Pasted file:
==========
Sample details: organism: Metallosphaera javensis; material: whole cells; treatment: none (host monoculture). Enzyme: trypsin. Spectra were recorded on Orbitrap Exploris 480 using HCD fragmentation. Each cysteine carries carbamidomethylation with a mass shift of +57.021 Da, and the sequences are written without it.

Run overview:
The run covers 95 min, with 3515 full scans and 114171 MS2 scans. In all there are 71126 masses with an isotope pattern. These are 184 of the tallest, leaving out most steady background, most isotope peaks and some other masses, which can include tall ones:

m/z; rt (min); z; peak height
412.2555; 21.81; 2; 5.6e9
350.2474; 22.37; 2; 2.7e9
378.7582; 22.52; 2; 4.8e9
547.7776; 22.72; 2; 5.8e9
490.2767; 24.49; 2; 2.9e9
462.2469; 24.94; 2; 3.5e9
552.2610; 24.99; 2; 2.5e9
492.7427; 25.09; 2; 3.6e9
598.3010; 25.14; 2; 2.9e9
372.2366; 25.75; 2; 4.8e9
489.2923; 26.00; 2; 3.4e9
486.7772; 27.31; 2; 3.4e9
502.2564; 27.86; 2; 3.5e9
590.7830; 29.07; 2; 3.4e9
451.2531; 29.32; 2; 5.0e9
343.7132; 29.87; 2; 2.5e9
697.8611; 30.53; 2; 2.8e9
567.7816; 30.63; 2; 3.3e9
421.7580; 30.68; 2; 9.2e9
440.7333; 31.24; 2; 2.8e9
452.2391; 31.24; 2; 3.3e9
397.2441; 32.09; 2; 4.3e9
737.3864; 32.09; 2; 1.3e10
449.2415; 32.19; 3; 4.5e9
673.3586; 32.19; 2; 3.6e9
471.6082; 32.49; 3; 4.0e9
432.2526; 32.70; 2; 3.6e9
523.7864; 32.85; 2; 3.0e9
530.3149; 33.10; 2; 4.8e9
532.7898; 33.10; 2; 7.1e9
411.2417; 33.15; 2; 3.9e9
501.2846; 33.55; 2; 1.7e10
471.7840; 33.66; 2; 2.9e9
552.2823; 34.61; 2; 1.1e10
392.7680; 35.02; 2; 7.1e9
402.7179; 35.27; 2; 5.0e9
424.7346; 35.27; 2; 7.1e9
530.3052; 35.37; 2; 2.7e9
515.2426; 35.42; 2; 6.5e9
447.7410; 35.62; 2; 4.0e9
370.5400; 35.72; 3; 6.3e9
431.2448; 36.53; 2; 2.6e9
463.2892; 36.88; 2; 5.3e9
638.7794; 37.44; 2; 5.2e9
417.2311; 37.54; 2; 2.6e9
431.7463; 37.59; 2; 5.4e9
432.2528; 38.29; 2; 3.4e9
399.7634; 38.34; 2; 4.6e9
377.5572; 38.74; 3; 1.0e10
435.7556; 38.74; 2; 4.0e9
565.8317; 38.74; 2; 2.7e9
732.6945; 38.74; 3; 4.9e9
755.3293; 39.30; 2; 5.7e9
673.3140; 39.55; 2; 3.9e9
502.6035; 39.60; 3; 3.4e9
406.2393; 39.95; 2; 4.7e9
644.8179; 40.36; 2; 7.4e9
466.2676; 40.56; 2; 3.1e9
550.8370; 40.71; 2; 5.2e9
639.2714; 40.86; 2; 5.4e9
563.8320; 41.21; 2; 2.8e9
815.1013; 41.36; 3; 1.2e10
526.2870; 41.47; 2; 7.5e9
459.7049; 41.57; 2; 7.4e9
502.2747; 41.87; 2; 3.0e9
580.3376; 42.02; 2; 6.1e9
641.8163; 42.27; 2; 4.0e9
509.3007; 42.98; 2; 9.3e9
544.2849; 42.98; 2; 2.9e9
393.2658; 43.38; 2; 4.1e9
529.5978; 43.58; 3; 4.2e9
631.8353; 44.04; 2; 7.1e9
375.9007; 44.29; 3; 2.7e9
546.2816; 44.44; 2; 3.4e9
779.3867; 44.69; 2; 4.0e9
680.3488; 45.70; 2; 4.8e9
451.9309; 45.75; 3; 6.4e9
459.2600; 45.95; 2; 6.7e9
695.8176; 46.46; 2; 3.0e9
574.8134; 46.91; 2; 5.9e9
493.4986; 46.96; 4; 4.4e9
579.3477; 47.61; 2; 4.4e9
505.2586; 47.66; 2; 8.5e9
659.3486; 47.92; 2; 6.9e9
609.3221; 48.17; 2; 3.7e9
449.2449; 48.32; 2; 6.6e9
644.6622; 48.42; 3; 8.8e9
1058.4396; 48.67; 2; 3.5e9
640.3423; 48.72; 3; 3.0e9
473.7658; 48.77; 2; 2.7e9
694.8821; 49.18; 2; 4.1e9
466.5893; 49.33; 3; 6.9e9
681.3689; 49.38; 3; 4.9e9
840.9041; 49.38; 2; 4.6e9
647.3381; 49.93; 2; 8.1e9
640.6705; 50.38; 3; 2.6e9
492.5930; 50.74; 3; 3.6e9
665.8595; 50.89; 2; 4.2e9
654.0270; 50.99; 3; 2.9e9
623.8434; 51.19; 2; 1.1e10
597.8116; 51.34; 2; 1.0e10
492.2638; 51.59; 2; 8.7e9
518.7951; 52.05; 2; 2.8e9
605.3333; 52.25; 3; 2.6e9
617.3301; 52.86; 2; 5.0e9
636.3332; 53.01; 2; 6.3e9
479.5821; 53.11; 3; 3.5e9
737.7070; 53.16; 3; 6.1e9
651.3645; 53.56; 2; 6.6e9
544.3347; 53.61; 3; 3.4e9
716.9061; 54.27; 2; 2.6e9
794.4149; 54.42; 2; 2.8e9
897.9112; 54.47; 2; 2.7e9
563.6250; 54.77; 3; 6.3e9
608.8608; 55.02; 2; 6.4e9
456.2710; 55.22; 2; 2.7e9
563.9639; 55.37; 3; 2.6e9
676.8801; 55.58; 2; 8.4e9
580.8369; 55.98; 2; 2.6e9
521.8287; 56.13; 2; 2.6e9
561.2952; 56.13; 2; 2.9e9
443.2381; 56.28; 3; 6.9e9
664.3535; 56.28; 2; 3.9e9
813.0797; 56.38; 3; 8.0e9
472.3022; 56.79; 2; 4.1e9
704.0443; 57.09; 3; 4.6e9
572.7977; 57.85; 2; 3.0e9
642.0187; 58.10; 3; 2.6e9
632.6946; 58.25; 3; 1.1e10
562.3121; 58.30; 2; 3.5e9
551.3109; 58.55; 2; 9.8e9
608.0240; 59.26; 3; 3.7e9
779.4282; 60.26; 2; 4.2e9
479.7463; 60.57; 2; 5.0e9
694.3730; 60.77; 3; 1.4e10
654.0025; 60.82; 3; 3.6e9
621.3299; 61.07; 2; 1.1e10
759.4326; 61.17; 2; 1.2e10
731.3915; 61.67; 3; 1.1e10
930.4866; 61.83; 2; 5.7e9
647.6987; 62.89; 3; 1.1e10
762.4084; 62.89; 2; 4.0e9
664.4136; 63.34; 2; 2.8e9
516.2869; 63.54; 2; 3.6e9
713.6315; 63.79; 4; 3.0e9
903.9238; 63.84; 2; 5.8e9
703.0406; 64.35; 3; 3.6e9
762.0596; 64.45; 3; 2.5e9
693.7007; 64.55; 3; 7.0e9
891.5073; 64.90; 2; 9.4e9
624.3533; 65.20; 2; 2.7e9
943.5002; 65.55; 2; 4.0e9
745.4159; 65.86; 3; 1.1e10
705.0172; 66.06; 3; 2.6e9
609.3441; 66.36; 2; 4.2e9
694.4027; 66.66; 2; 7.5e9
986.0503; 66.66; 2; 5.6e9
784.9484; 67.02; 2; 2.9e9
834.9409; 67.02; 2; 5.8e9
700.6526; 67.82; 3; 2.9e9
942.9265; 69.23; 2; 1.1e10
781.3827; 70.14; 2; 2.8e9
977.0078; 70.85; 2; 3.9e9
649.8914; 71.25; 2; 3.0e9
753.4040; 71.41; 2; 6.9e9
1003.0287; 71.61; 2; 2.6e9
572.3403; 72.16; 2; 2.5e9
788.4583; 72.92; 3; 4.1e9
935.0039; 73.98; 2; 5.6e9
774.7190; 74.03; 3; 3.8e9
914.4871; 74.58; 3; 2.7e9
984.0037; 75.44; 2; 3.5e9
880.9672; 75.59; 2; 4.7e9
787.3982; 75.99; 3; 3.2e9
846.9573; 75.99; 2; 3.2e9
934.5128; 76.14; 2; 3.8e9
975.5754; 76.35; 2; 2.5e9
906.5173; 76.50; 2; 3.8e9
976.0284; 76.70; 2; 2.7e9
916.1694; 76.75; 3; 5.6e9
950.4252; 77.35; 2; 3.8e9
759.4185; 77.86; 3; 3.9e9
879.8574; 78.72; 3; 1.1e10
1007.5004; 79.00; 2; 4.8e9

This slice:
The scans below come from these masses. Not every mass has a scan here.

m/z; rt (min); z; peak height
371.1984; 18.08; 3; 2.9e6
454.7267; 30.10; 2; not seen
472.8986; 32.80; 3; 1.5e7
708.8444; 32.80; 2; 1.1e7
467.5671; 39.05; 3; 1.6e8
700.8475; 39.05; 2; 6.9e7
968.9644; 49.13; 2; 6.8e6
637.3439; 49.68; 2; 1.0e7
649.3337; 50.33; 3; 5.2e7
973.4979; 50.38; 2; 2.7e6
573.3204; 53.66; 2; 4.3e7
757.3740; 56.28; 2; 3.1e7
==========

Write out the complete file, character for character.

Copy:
Sample details: organism: Metallosphaera javensis; material: whole cells; treatment: none (host monoculture). Enzyme: trypsin. Spectra were recorded on Orbitrap Exploris 480 using HCD fragmentation. Each cysteine carries carbamidomethylation with a mass shift of +57.021 Da, and the sequences are written without it.

Run overview:
The run covers 95 min, with 3515 full scans and 114171 MS2 scans. In all there are 71126 masses with an isotope pattern. These are 184 of the tallest, leaving out most steady background, most isotope peaks and some other masses, which can include tall ones:

m/z; rt (min); z; peak height
412.2555; 21.81; 2; 5.6e9
350.2474; 22.37; 2; 2.7e9
378.7582; 22.52; 2; 4.8e9
547.7776; 22.72; 2; 5.8e9
490.2767; 24.49; 2; 2.9e9
462.2469; 24.94; 2; 3.5e9
552.2610; 24.99; 2; 2.5e9
492.7427; 25.09; 2; 3.6e9
598.3010; 25.14; 2; 2.9e9
372.2366; 25.75; 2; 4.8e9
489.2923; 26.00; 2; 3.4e9
486.7772; 27.31; 2; 3.4e9
502.2564; 27.86; 2; 3.5e9
590.7830; 29.07; 2; 3.4e9
451.2531; 29.32; 2; 5.0e9
343.7132; 29.87; 2; 2.5e9
697.8611; 30.53; 2; 2.8e9
567.7816; 30.63; 2; 3.3e9
421.7580; 30.68; 2; 9.2e9
440.7333; 31.24; 2; 2.8e9
452.2391; 31.24; 2; 3.3e9
397.2441; 32.09; 2; 4.3e9
737.3864; 32.09; 2; 1.3e10
449.2415; 32.19; 3; 4.5e9
673.3586; 32.19; 2; 3.6e9
471.6082; 32.49; 3; 4.0e9
432.2526; 32.70; 2; 3.6e9
523.7864; 32.85; 2; 3.0e9
530.3149; 33.10; 2; 4.8e9
532.7898; 33.10; 2; 7.1e9
411.2417; 33.15; 2; 3.9e9
501.2846; 33.55; 2; 1.7e10
471.7840; 33.66; 2; 2.9e9
552.2823; 34.61; 2; 1.1e10
392.7680; 35.02; 2; 7.1e9
402.7179; 35.27; 2; 5.0e9
424.7346; 35.27; 2; 7.1e9
530.3052; 35.37; 2; 2.7e9
515.2426; 35.42; 2; 6.5e9
447.7410; 35.62; 2; 4.0e9
370.5400; 35.72; 3; 6.3e9
431.2448; 36.53; 2; 2.6e9
463.2892; 36.88; 2; 5.3e9
638.7794; 37.44; 2; 5.2e9
417.2311; 37.54; 2; 2.6e9
431.7463; 37.59; 2; 5.4e9
432.2528; 38.29; 2; 3.4e9
399.7634; 38.34; 2; 4.6e9
377.5572; 38.74; 3; 1.0e10
435.7556; 38.74; 2; 4.0e9
565.8317; 38.74; 2; 2.7e9
732.6945; 38.74; 3; 4.9e9
755.3293; 39.30; 2; 5.7e9
673.3140; 39.55; 2; 3.9e9
502.6035; 39.60; 3; 3.4e9
406.2393; 39.95; 2; 4.7e9
644.8179; 40.36; 2; 7.4e9
466.2676; 40.56; 2; 3.1e9
550.8370; 40.71; 2; 5.2e9
639.2714; 40.86; 2; 5.4e9
563.8320; 41.21; 2; 2.8e9
815.1013; 41.36; 3; 1.2e10
526.2870; 41.47; 2; 7.5e9
459.7049; 41.57; 2; 7.4e9
502.2747; 41.87; 2; 3.0e9
580.3376; 42.02; 2; 6.1e9
641.8163; 42.27; 2; 4.0e9
509.3007; 42.98; 2; 9.3e9
544.2849; 42.98; 2; 2.9e9
393.2658; 43.38; 2; 4.1e9
529.5978; 43.58; 3; 4.2e9
631.8353; 44.04; 2; 7.1e9
375.9007; 44.29; 3; 2.7e9
546.2816; 44.44; 2; 3.4e9
779.3867; 44.69; 2; 4.0e9
680.3488; 45.70; 2; 4.8e9
451.9309; 45.75; 3; 6.4e9
459.2600; 45.95; 2; 6.7e9
695.8176; 46.46; 2; 3.0e9
574.8134; 46.91; 2; 5.9e9
493.4986; 46.96; 4; 4.4e9
579.3477; 47.61; 2; 4.4e9
505.2586; 47.66; 2; 8.5e9
659.3486; 47.92; 2; 6.9e9
609.3221; 48.17; 2; 3.7e9
449.2449; 48.32; 2; 6.6e9
644.6622; 48.42; 3; 8.8e9
1058.4396; 48.67; 2; 3.5e9
640.3423; 48.72; 3; 3.0e9
473.7658; 48.77; 2; 2.7e9
694.8821; 49.18; 2; 4.1e9
466.5893; 49.33; 3; 6.9e9
681.3689; 49.38; 3; 4.9e9
840.9041; 49.38; 2; 4.6e9
647.3381; 49.93; 2; 8.1e9
640.6705; 50.38; 3; 2.6e9
492.5930; 50.74; 3; 3.6e9
665.8595; 50.89; 2; 4.2e9
654.0270; 50.99; 3; 2.9e9
623.8434; 51.19; 2; 1.1e10
597.8116; 51.34; 2; 1.0e10
492.2638; 51.59; 2; 8.7e9
518.7951; 52.05; 2; 2.8e9
605.3333; 52.25; 3; 2.6e9
617.3301; 52.86; 2; 5.0e9
636.3332; 53.01; 2; 6.3e9
479.5821; 53.11; 3; 3.5e9
737.7070; 53.16; 3; 6.1e9
651.3645; 53.56; 2; 6.6e9
544.3347; 53.61; 3; 3.4e9
716.9061; 54.27; 2; 2.6e9
794.4149; 54.42; 2; 2.8e9
897.9112; 54.47; 2; 2.7e9
563.6250; 54.77; 3; 6.3e9
608.8608; 55.02; 2; 6.4e9
456.2710; 55.22; 2; 2.7e9
563.9639; 55.37; 3; 2.6e9
676.8801; 55.58; 2; 8.4e9
580.8369; 55.98; 2; 2.6e9
521.8287; 56.13; 2; 2.6e9
561.2952; 56.13; 2; 2.9e9
443.2381; 56.28; 3; 6.9e9
664.3535; 56.28; 2; 3.9e9
813.0797; 56.38; 3; 8.0e9
472.3022; 56.79; 2; 4.1e9
704.0443; 57.09; 3; 4.6e9
572.7977; 57.85; 2; 3.0e9
642.0187; 58.10; 3; 2.6e9
632.6946; 58.25; 3; 1.1e10
562.3121; 58.30; 2; 3.5e9
551.3109; 58.55; 2; 9.8e9
608.0240; 59.26; 3; 3.7e9
779.4282; 60.26; 2; 4.2e9
479.7463; 60.57; 2; 5.0e9
694.3730; 60.77; 3; 1.4e10
654.0025; 60.82; 3; 3.6e9
621.3299; 61.07; 2; 1.1e10
759.4326; 61.17; 2; 1.2e10
731.3915; 61.67; 3; 1.1e10
930.4866; 61.83; 2; 5.7e9
647.6987; 62.89; 3; 1.1e10
762.4084; 62.89; 2; 4.0e9
664.4136; 63.34; 2; 2.8e9
516.2869; 63.54; 2; 3.6e9
713.6315; 63.79; 4; 3.0e9
903.9238; 63.84; 2; 5.8e9
703.0406; 64.35; 3; 3.6e9
762.0596; 64.45; 3; 2.5e9
693.7007; 64.55; 3; 7.0e9
891.5073; 64.90; 2; 9.4e9
624.3533; 65.20; 2; 2.7e9
943.5002; 65.55; 2; 4.0e9
745.4159; 65.86; 3; 1.1e10
705.0172; 66.06; 3; 2.6e9
609.3441; 66.36; 2; 4.2e9
694.4027; 66.66; 2; 7.5e9
986.0503; 66.66; 2; 5.6e9
784.9484; 67.02; 2; 2.9e9
834.9409; 67.02; 2; 5.8e9
700.6526; 67.82; 3; 2.9e9
942.9265; 69.23; 2; 1.1e10
781.3827; 70.14; 2; 2.8e9
977.0078; 70.85; 2; 3.9e9
649.8914; 71.25; 2; 3.0e9
753.4040; 71.41; 2; 6.9e9
1003.0287; 71.61; 2; 2.6e9
572.3403; 72.16; 2; 2.5e9
788.4583; 72.92; 3; 4.1e9
935.0039; 73.98; 2; 5.6e9
774.7190; 74.03; 3; 3.8e9
914.4871; 74.58; 3; 2.7e9
984.0037; 75.44; 2; 3.5e9
880.9672; 75.59; 2; 4.7e9
787.3982; 75.99; 3; 3.2e9
846.9573; 75.99; 2; 3.2e9
934.5128; 76.14; 2; 3.8e9
975.5754; 76.35; 2; 2.5e9
906.5173; 76.50; 2; 3.8e9
976.0284; 76.70; 2; 2.7e9
916.1694; 76.75; 3; 5.6e9
950.4252; 77.35; 2; 3.8e9
759.4185; 77.86; 3; 3.9e9
879.8574; 78.72; 3; 1.1e10
1007.5004; 79.00; 2; 4.8e9

This slice:
The scans below come from these masses. Not every mass has a scan here.

m/z; rt (min); z; peak height
371.1984; 18.08; 3; 2.9e6
454.7267; 30.10; 2; not seen
472.8986; 32.80; 3; 1.5e7
708.8444; 32.80; 2; 1.1e7
467.5671; 39.05; 3; 1.6e8
700.8475; 39.05; 2; 6.9e7
968.9644; 49.13; 2; 6.8e6
637.3439; 49.68; 2; 1.0e7
649.3337; 50.33; 3; 5.2e7
973.4979; 50.38; 2; 2.7e6
573.3204; 53.66; 2; 4.3e7
757.3740; 56.28; 2; 3.1e7